- The Washington Times - Monday, January 13, 2003

BAGHDAD, Iraq, Jan. 13 (UPI) — International arms inspectors continued their searches of Iraqi sites Monday despite Baghdad saying it will lodge a complaint with the United Nations against the alleged intelligence nature of questions asked by the inspectors.

Inspectors from the U.N. Monitoring, Verification and Inspection Commission and the International Atomic Energy Agency searched seven sites suspected of producing banned weapons of mass destruction for the 46th day.

Iraqi officials accused the international inspectors of seeking intelligence information from Iraqi scientists and site employees and said they will file a complaint with UNMOVIC and IAEA chiefs — Hans Blix of Sweden and Mohammed ElBaradei of Egypt — when the two visit Iraq this month.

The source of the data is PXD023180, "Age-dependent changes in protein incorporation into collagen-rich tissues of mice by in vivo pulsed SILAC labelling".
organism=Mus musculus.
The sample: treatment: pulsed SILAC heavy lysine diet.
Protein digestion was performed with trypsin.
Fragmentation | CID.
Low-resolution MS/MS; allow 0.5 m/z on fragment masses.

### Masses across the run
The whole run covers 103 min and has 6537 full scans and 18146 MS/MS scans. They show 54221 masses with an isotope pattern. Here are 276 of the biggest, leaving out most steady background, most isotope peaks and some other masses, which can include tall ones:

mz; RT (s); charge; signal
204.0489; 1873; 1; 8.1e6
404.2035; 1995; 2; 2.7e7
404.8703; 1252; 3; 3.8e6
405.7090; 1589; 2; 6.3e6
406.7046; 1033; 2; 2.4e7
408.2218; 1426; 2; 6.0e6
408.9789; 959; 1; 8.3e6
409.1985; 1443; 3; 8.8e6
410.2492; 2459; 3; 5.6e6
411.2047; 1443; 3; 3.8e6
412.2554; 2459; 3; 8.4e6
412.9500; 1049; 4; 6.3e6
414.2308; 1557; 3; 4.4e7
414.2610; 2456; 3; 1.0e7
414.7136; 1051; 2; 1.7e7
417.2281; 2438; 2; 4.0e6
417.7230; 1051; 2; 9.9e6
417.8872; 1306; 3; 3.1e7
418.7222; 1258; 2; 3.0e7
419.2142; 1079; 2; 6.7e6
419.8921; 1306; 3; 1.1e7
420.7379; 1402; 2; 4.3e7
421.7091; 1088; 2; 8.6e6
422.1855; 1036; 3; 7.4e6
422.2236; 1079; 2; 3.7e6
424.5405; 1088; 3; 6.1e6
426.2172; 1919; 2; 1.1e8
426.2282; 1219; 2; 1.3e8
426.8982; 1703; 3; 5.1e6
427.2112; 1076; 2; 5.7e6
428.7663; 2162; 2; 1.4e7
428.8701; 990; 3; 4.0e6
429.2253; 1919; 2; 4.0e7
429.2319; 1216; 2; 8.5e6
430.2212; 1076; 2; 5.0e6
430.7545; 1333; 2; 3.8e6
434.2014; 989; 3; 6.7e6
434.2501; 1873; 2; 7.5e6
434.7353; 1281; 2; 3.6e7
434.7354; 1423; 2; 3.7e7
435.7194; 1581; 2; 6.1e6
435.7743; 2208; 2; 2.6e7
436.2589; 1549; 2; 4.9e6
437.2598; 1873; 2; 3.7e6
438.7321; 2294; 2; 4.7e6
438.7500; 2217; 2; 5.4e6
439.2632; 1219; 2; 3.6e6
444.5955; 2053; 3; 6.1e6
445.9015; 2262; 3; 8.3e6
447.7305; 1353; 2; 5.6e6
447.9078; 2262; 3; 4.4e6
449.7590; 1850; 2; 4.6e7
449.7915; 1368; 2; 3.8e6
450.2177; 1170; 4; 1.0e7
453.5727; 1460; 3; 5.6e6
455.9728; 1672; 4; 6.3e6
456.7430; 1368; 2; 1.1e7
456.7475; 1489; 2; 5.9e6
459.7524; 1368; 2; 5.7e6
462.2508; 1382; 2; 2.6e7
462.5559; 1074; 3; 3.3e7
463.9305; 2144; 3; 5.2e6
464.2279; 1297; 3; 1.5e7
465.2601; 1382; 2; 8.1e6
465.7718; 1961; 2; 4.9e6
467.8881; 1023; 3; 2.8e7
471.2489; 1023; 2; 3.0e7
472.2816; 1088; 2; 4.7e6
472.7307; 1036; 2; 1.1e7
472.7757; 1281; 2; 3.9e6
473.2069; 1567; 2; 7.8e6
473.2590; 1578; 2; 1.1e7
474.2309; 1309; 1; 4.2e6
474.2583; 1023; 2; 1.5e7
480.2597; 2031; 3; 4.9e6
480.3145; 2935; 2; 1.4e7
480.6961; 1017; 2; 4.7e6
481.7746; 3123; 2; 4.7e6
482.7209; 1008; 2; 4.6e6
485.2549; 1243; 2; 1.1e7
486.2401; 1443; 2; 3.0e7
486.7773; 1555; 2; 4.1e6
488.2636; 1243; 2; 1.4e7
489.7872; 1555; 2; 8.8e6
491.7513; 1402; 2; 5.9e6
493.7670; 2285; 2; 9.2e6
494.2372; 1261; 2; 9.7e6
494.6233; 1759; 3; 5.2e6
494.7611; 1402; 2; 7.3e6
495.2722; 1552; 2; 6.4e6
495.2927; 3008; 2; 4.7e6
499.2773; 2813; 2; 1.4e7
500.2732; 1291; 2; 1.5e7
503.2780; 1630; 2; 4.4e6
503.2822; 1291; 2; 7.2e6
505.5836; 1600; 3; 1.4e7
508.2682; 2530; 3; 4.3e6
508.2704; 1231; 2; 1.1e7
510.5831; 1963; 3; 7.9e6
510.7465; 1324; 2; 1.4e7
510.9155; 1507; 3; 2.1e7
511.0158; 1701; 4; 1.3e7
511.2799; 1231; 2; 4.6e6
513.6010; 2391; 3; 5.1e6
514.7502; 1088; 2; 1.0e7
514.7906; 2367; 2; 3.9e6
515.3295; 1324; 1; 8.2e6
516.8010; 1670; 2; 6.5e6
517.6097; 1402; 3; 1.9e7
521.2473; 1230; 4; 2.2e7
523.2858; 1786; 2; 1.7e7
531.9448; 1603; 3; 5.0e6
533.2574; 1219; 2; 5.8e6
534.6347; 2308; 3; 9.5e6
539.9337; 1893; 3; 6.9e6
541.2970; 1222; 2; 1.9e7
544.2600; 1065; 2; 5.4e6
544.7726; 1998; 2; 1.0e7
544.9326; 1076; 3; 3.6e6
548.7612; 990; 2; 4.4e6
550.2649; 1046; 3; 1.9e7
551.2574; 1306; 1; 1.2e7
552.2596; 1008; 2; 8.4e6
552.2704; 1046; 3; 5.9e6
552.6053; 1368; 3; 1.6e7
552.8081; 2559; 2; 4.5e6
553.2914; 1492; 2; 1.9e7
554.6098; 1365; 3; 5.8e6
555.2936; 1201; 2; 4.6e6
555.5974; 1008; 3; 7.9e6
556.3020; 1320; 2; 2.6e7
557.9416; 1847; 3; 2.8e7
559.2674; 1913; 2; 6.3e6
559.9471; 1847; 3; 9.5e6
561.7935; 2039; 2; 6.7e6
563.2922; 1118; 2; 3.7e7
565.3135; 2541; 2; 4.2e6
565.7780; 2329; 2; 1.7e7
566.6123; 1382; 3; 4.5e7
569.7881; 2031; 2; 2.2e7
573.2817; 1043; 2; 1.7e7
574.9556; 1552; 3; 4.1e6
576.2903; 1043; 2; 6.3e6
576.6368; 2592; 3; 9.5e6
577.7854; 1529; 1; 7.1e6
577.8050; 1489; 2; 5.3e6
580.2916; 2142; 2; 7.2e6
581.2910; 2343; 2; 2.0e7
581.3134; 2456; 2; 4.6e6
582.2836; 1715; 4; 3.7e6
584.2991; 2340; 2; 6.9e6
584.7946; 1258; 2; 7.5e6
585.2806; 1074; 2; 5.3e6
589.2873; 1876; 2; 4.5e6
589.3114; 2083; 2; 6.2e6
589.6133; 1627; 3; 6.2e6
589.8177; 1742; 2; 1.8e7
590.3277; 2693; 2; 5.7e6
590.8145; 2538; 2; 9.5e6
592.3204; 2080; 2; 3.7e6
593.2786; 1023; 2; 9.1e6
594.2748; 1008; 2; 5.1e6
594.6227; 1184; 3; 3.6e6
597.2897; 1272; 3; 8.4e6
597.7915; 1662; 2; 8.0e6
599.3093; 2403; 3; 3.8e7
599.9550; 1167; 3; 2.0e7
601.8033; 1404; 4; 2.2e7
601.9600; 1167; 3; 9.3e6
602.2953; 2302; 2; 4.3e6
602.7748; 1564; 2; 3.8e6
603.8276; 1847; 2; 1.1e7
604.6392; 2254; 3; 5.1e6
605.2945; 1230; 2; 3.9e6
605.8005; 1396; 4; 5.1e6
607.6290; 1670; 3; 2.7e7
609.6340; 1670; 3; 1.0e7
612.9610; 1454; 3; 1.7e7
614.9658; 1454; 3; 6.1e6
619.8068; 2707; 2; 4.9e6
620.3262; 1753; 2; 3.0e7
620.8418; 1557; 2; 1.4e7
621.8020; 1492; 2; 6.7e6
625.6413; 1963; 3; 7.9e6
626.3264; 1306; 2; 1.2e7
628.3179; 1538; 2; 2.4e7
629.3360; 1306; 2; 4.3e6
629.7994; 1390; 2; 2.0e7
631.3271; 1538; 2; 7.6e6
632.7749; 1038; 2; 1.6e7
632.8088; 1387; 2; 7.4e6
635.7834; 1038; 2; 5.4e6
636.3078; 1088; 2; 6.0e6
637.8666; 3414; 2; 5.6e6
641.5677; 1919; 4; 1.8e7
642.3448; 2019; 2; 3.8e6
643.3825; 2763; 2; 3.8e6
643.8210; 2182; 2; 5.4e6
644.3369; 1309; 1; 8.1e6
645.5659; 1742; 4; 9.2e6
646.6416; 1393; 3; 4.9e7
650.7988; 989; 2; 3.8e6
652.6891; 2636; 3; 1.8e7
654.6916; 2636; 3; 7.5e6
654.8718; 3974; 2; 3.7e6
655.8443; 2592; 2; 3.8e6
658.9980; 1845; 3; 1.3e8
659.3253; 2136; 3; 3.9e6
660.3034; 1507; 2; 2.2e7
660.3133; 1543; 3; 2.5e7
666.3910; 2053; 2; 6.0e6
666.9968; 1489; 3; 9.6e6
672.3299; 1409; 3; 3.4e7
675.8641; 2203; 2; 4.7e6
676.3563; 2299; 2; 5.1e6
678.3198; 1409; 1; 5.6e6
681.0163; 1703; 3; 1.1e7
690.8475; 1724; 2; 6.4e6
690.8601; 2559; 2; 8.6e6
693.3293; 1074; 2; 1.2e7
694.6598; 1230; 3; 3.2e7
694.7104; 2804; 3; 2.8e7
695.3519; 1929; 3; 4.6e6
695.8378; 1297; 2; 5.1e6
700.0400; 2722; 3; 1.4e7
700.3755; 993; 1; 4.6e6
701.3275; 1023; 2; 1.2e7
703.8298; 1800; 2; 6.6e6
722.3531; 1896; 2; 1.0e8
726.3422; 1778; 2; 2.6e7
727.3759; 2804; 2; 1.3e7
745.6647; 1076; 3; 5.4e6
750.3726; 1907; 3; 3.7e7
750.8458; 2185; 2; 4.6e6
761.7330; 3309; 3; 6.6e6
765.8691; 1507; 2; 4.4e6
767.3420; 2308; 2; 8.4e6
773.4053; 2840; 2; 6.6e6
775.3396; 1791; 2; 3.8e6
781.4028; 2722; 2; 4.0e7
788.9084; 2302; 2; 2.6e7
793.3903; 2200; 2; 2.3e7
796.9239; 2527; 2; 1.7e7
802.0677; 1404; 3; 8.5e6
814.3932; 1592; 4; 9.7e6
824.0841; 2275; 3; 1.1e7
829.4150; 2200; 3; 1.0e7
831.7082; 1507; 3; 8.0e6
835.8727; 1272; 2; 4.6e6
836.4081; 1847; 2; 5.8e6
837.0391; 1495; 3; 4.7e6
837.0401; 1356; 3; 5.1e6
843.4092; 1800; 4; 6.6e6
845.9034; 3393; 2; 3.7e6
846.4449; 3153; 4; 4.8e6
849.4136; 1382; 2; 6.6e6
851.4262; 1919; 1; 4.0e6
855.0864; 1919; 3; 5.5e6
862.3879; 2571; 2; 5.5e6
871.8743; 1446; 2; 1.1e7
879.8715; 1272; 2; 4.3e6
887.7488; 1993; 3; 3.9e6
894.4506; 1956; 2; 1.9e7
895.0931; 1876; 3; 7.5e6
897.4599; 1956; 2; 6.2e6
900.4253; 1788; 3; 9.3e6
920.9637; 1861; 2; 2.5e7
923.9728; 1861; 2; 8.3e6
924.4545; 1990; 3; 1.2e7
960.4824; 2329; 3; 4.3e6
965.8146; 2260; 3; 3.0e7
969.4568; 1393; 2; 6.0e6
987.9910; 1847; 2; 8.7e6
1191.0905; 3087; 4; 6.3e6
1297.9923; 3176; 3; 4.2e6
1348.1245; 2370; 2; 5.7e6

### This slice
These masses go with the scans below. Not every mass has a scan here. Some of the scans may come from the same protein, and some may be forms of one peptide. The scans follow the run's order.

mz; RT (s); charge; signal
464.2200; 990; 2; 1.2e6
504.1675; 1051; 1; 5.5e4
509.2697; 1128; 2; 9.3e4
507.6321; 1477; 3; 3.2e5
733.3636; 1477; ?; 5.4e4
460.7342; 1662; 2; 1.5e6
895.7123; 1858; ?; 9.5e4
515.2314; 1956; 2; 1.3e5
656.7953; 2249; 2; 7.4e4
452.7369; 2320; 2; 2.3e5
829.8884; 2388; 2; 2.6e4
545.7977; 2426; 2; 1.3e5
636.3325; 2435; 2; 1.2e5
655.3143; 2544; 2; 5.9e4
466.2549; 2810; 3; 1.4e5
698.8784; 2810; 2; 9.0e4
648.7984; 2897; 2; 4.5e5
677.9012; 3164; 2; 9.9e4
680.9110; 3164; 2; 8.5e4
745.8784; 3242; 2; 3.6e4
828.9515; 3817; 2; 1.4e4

A UNMOVIC biological team inspected the Faculty of Sciences at the University of Baghdad, as another chemical team visited the Technological University in central Baghdad. The latter site has been inspected several times during the past five weeks.

A team of missile experts, in the meantime, headed to the Amiriyah site, 60 miles west of Baghdad, and a fourth group visited a position on the main highway linking Baghdad to the southern city of Basra.

After the UNMOVIC finished its inspection, an AEA team looked over the Technological University, as well as the Ibn Rushd company and a site in Ramadi, 75 miles west of Baghdad.

An estimated 350 sites suspected of producing non-conventional weapons have been searched by UNMOVIC and IAEA experts since they resumed their inspection mission in Iraq last Nov. 27 after a 4-year gap.

So far the inspections, in which some 120 international arms experts are taking part, has reportedly produced no evidence incriminating Iraq of possessing banned non-conventional weapons. Last week, before delivering an interim report to the Security Council, Blix said his teams had uncovered “no smoking gun” in Iraq.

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